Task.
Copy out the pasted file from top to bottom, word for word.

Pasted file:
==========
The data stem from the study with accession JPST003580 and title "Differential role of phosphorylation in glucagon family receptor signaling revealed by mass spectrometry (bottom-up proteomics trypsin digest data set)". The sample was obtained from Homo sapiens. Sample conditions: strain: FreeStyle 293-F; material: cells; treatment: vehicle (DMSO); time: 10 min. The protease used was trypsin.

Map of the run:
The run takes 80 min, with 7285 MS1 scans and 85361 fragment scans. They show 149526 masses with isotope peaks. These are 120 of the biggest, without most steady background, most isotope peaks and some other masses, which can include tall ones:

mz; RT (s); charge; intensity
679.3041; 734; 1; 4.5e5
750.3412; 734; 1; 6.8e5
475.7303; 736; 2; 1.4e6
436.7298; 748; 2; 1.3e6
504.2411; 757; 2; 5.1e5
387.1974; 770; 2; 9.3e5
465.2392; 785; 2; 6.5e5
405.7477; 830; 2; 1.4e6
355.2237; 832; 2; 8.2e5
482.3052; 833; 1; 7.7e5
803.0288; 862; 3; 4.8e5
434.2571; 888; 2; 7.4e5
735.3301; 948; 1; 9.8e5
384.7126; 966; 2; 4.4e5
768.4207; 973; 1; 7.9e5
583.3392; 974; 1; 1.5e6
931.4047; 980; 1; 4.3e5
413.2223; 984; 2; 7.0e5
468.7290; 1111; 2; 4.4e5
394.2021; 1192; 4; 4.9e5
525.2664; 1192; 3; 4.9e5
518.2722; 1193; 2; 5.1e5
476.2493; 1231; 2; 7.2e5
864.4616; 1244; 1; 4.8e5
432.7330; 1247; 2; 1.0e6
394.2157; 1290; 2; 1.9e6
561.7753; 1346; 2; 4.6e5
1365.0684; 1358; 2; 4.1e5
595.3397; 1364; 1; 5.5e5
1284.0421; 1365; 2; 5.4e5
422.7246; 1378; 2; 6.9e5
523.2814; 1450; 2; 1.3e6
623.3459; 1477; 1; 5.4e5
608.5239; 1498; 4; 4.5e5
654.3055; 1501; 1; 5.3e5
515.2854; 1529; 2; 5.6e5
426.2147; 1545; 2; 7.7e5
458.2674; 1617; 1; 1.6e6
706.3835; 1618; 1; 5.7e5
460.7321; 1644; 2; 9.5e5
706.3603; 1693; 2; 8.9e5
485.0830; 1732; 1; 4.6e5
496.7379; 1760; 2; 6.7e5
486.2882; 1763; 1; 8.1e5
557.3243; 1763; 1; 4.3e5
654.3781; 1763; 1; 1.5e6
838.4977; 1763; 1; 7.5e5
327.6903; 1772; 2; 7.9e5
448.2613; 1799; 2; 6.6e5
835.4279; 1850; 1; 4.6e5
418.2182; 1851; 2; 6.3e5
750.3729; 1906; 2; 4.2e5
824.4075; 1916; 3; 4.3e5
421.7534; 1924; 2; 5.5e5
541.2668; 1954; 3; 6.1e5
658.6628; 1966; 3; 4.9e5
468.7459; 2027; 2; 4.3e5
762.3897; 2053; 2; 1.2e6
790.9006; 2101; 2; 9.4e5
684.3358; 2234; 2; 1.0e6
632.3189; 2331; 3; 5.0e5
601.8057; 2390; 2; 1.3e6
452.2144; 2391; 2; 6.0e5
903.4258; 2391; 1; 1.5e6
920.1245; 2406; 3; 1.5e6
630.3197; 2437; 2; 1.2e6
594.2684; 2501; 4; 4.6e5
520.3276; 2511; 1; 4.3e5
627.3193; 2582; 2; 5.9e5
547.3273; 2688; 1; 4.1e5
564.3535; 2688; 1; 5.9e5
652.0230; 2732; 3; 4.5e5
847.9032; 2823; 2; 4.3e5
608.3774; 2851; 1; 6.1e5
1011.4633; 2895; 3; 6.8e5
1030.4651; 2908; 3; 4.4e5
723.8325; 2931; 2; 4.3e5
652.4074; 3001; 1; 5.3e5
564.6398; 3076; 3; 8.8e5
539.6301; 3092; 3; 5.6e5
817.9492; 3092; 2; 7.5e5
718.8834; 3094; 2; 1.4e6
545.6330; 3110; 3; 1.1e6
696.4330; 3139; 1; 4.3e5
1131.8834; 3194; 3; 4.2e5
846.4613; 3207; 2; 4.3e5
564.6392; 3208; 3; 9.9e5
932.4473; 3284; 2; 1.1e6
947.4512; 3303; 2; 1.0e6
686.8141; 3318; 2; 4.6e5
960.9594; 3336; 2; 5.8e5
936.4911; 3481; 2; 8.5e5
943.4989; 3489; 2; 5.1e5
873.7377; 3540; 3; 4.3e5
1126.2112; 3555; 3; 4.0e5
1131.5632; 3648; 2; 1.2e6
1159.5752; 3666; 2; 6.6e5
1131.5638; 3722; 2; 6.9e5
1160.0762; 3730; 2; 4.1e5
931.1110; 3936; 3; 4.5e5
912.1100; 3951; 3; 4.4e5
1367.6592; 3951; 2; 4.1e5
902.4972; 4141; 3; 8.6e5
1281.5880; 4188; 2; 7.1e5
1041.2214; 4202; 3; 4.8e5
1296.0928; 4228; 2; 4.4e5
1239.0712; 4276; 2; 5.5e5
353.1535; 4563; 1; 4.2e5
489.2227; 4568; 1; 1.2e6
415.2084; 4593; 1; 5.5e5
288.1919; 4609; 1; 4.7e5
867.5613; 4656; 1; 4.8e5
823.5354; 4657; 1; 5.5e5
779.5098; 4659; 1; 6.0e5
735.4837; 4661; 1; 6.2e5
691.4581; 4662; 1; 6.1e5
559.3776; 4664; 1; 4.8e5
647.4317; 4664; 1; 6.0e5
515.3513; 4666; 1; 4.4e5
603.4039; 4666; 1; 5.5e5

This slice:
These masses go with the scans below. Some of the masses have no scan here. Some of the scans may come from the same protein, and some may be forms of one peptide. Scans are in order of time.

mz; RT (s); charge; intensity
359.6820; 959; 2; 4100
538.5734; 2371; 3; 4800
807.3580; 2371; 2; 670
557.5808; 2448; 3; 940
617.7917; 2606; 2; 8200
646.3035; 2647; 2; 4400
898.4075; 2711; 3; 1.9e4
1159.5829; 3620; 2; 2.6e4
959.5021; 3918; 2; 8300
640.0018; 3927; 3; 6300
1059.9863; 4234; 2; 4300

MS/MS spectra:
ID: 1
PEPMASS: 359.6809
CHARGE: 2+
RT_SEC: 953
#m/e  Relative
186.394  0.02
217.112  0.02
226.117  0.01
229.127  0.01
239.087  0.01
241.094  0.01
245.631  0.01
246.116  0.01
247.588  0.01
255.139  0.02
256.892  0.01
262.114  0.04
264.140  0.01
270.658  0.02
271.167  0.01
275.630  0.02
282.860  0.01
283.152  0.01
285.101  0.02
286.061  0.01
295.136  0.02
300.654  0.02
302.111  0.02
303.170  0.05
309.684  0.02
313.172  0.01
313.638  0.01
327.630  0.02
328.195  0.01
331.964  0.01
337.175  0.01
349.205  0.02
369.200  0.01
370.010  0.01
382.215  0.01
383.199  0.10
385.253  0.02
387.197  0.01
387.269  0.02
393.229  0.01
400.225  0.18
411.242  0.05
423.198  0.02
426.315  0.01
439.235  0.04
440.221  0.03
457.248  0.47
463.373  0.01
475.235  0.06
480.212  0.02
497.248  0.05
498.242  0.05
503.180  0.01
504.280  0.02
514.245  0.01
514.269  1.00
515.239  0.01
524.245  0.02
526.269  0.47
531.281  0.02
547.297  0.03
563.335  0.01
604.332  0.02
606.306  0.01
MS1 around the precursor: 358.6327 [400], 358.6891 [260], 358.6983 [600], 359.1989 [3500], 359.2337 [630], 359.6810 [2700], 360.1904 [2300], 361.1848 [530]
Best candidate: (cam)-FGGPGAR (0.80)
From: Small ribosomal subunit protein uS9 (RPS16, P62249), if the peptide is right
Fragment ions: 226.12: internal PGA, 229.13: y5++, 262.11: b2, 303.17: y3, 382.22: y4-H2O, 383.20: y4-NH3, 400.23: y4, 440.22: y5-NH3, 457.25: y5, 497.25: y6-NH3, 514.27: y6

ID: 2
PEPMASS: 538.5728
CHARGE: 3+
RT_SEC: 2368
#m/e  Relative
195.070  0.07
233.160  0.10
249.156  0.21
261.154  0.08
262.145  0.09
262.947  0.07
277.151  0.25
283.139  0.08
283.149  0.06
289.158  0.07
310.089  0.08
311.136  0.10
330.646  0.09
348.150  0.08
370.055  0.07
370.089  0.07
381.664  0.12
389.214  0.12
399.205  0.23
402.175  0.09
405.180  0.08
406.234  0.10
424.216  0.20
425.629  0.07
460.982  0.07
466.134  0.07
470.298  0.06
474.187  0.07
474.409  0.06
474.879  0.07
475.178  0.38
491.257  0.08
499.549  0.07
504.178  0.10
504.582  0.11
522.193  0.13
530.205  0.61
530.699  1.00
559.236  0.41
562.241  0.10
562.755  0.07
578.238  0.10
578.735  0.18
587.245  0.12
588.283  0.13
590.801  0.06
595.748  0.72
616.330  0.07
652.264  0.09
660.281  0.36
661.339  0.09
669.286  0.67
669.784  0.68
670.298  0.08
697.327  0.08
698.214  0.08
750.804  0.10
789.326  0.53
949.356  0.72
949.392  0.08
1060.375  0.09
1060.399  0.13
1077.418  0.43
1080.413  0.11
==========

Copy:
The data stem from the study with accession JPST003580 and title "Differential role of phosphorylation in glucagon family receptor signaling revealed by mass spectrometry (bottom-up proteomics trypsin digest data set)". The sample was obtained from Homo sapiens. Sample conditions: strain: FreeStyle 293-F; material: cells; treatment: vehicle (DMSO); time: 10 min. The protease used was trypsin.

Map of the run:
The run takes 80 min, with 7285 MS1 scans and 85361 fragment scans. They show 149526 masses with isotope peaks. These are 120 of the biggest, without most steady background, most isotope peaks and some other masses, which can include tall ones:

mz; RT (s); charge; intensity
679.3041; 734; 1; 4.5e5
750.3412; 734; 1; 6.8e5
475.7303; 736; 2; 1.4e6
436.7298; 748; 2; 1.3e6
504.2411; 757; 2; 5.1e5
387.1974; 770; 2; 9.3e5
465.2392; 785; 2; 6.5e5
405.7477; 830; 2; 1.4e6
355.2237; 832; 2; 8.2e5
482.3052; 833; 1; 7.7e5
803.0288; 862; 3; 4.8e5
434.2571; 888; 2; 7.4e5
735.3301; 948; 1; 9.8e5
384.7126; 966; 2; 4.4e5
768.4207; 973; 1; 7.9e5
583.3392; 974; 1; 1.5e6
931.4047; 980; 1; 4.3e5
413.2223; 984; 2; 7.0e5
468.7290; 1111; 2; 4.4e5
394.2021; 1192; 4; 4.9e5
525.2664; 1192; 3; 4.9e5
518.2722; 1193; 2; 5.1e5
476.2493; 1231; 2; 7.2e5
864.4616; 1244; 1; 4.8e5
432.7330; 1247; 2; 1.0e6
394.2157; 1290; 2; 1.9e6
561.7753; 1346; 2; 4.6e5
1365.0684; 1358; 2; 4.1e5
595.3397; 1364; 1; 5.5e5
1284.0421; 1365; 2; 5.4e5
422.7246; 1378; 2; 6.9e5
523.2814; 1450; 2; 1.3e6
623.3459; 1477; 1; 5.4e5
608.5239; 1498; 4; 4.5e5
654.3055; 1501; 1; 5.3e5
515.2854; 1529; 2; 5.6e5
426.2147; 1545; 2; 7.7e5
458.2674; 1617; 1; 1.6e6
706.3835; 1618; 1; 5.7e5
460.7321; 1644; 2; 9.5e5
706.3603; 1693; 2; 8.9e5
485.0830; 1732; 1; 4.6e5
496.7379; 1760; 2; 6.7e5
486.2882; 1763; 1; 8.1e5
557.3243; 1763; 1; 4.3e5
654.3781; 1763; 1; 1.5e6
838.4977; 1763; 1; 7.5e5
327.6903; 1772; 2; 7.9e5
448.2613; 1799; 2; 6.6e5
835.4279; 1850; 1; 4.6e5
418.2182; 1851; 2; 6.3e5
750.3729; 1906; 2; 4.2e5
824.4075; 1916; 3; 4.3e5
421.7534; 1924; 2; 5.5e5
541.2668; 1954; 3; 6.1e5
658.6628; 1966; 3; 4.9e5
468.7459; 2027; 2; 4.3e5
762.3897; 2053; 2; 1.2e6
790.9006; 2101; 2; 9.4e5
684.3358; 2234; 2; 1.0e6
632.3189; 2331; 3; 5.0e5
601.8057; 2390; 2; 1.3e6
452.2144; 2391; 2; 6.0e5
903.4258; 2391; 1; 1.5e6
920.1245; 2406; 3; 1.5e6
630.3197; 2437; 2; 1.2e6
594.2684; 2501; 4; 4.6e5
520.3276; 2511; 1; 4.3e5
627.3193; 2582; 2; 5.9e5
547.3273; 2688; 1; 4.1e5
564.3535; 2688; 1; 5.9e5
652.0230; 2732; 3; 4.5e5
847.9032; 2823; 2; 4.3e5
608.3774; 2851; 1; 6.1e5
1011.4633; 2895; 3; 6.8e5
1030.4651; 2908; 3; 4.4e5
723.8325; 2931; 2; 4.3e5
652.4074; 3001; 1; 5.3e5
564.6398; 3076; 3; 8.8e5
539.6301; 3092; 3; 5.6e5
817.9492; 3092; 2; 7.5e5
718.8834; 3094; 2; 1.4e6
545.6330; 3110; 3; 1.1e6
696.4330; 3139; 1; 4.3e5
1131.8834; 3194; 3; 4.2e5
846.4613; 3207; 2; 4.3e5
564.6392; 3208; 3; 9.9e5
932.4473; 3284; 2; 1.1e6
947.4512; 3303; 2; 1.0e6
686.8141; 3318; 2; 4.6e5
960.9594; 3336; 2; 5.8e5
936.4911; 3481; 2; 8.5e5
943.4989; 3489; 2; 5.1e5
873.7377; 3540; 3; 4.3e5
1126.2112; 3555; 3; 4.0e5
1131.5632; 3648; 2; 1.2e6
1159.5752; 3666; 2; 6.6e5
1131.5638; 3722; 2; 6.9e5
1160.0762; 3730; 2; 4.1e5
931.1110; 3936; 3; 4.5e5
912.1100; 3951; 3; 4.4e5
1367.6592; 3951; 2; 4.1e5
902.4972; 4141; 3; 8.6e5
1281.5880; 4188; 2; 7.1e5
1041.2214; 4202; 3; 4.8e5
1296.0928; 4228; 2; 4.4e5
1239.0712; 4276; 2; 5.5e5
353.1535; 4563; 1; 4.2e5
489.2227; 4568; 1; 1.2e6
415.2084; 4593; 1; 5.5e5
288.1919; 4609; 1; 4.7e5
867.5613; 4656; 1; 4.8e5
823.5354; 4657; 1; 5.5e5
779.5098; 4659; 1; 6.0e5
735.4837; 4661; 1; 6.2e5
691.4581; 4662; 1; 6.1e5
559.3776; 4664; 1; 4.8e5
647.4317; 4664; 1; 6.0e5
515.3513; 4666; 1; 4.4e5
603.4039; 4666; 1; 5.5e5

This slice:
These masses go with the scans below. Some of the masses have no scan here. Some of the scans may come from the same protein, and some may be forms of one peptide. Scans are in order of time.

mz; RT (s); charge; intensity
359.6820; 959; 2; 4100
538.5734; 2371; 3; 4800
807.3580; 2371; 2; 670
557.5808; 2448; 3; 940
617.7917; 2606; 2; 8200
646.3035; 2647; 2; 4400
898.4075; 2711; 3; 1.9e4
1159.5829; 3620; 2; 2.6e4
959.5021; 3918; 2; 8300
640.0018; 3927; 3; 6300
1059.9863; 4234; 2; 4300

MS/MS spectra:
ID: 1
PEPMASS: 359.6809
CHARGE: 2+
RT_SEC: 953
#m/e  Relative
186.394  0.02
217.112  0.02
226.117  0.01
229.127  0.01
239.087  0.01
241.094  0.01
245.631  0.01
246.116  0.01
247.588  0.01
255.139  0.02
256.892  0.01
262.114  0.04
264.140  0.01
270.658  0.02
271.167  0.01
275.630  0.02
282.860  0.01
283.152  0.01
285.101  0.02
286.061  0.01
295.136  0.02
300.654  0.02
302.111  0.02
303.170  0.05
309.684  0.02
313.172  0.01
313.638  0.01
327.630  0.02
328.195  0.01
331.964  0.01
337.175  0.01
349.205  0.02
369.200  0.01
370.010  0.01
382.215  0.01
383.199  0.10
385.253  0.02
387.197  0.01
387.269  0.02
393.229  0.01
400.225  0.18
411.242  0.05
423.198  0.02
426.315  0.01
439.235  0.04
440.221  0.03
457.248  0.47
463.373  0.01
475.235  0.06
480.212  0.02
497.248  0.05
498.242  0.05
503.180  0.01
504.280  0.02
514.245  0.01
514.269  1.00
515.239  0.01
524.245  0.02
526.269  0.47
531.281  0.02
547.297  0.03
563.335  0.01
604.332  0.02
606.306  0.01
MS1 around the precursor: 358.6327 [400], 358.6891 [260], 358.6983 [600], 359.1989 [3500], 359.2337 [630], 359.6810 [2700], 360.1904 [2300], 361.1848 [530]
Best candidate: (cam)-FGGPGAR (0.80)
From: Small ribosomal subunit protein uS9 (RPS16, P62249), if the peptide is right
Fragment ions: 226.12: internal PGA, 229.13: y5++, 262.11: b2, 303.17: y3, 382.22: y4-H2O, 383.20: y4-NH3, 400.23: y4, 440.22: y5-NH3, 457.25: y5, 497.25: y6-NH3, 514.27: y6

ID: 2
PEPMASS: 538.5728
CHARGE: 3+
RT_SEC: 2368
#m/e  Relative
195.070  0.07
233.160  0.10
249.156  0.21
261.154  0.08
262.145  0.09
262.947  0.07
277.151  0.25
283.139  0.08
283.149  0.06
289.158  0.07
310.089  0.08
311.136  0.10
330.646  0.09
348.150  0.08
370.055  0.07
370.089  0.07
381.664  0.12
389.214  0.12
399.205  0.23
402.175  0.09
405.180  0.08
406.234  0.10
424.216  0.20
425.629  0.07
460.982  0.07
466.134  0.07
470.298  0.06
474.187  0.07
474.409  0.06
474.879  0.07
475.178  0.38
491.257  0.08
499.549  0.07
504.178  0.10
504.582  0.11
522.193  0.13
530.205  0.61
530.699  1.00
559.236  0.41
562.241  0.10
562.755  0.07
578.238  0.10
578.735  0.18
587.245  0.12
588.283  0.13
590.801  0.06
595.748  0.72
616.330  0.07
652.264  0.09
660.281  0.36
661.339  0.09
669.286  0.67
669.784  0.68
670.298  0.08
697.327  0.08
698.214  0.08
750.804  0.10
789.326  0.53
949.356  0.72
949.392  0.08
1060.375  0.09
1060.399  0.13
1077.418  0.43
1080.413  0.11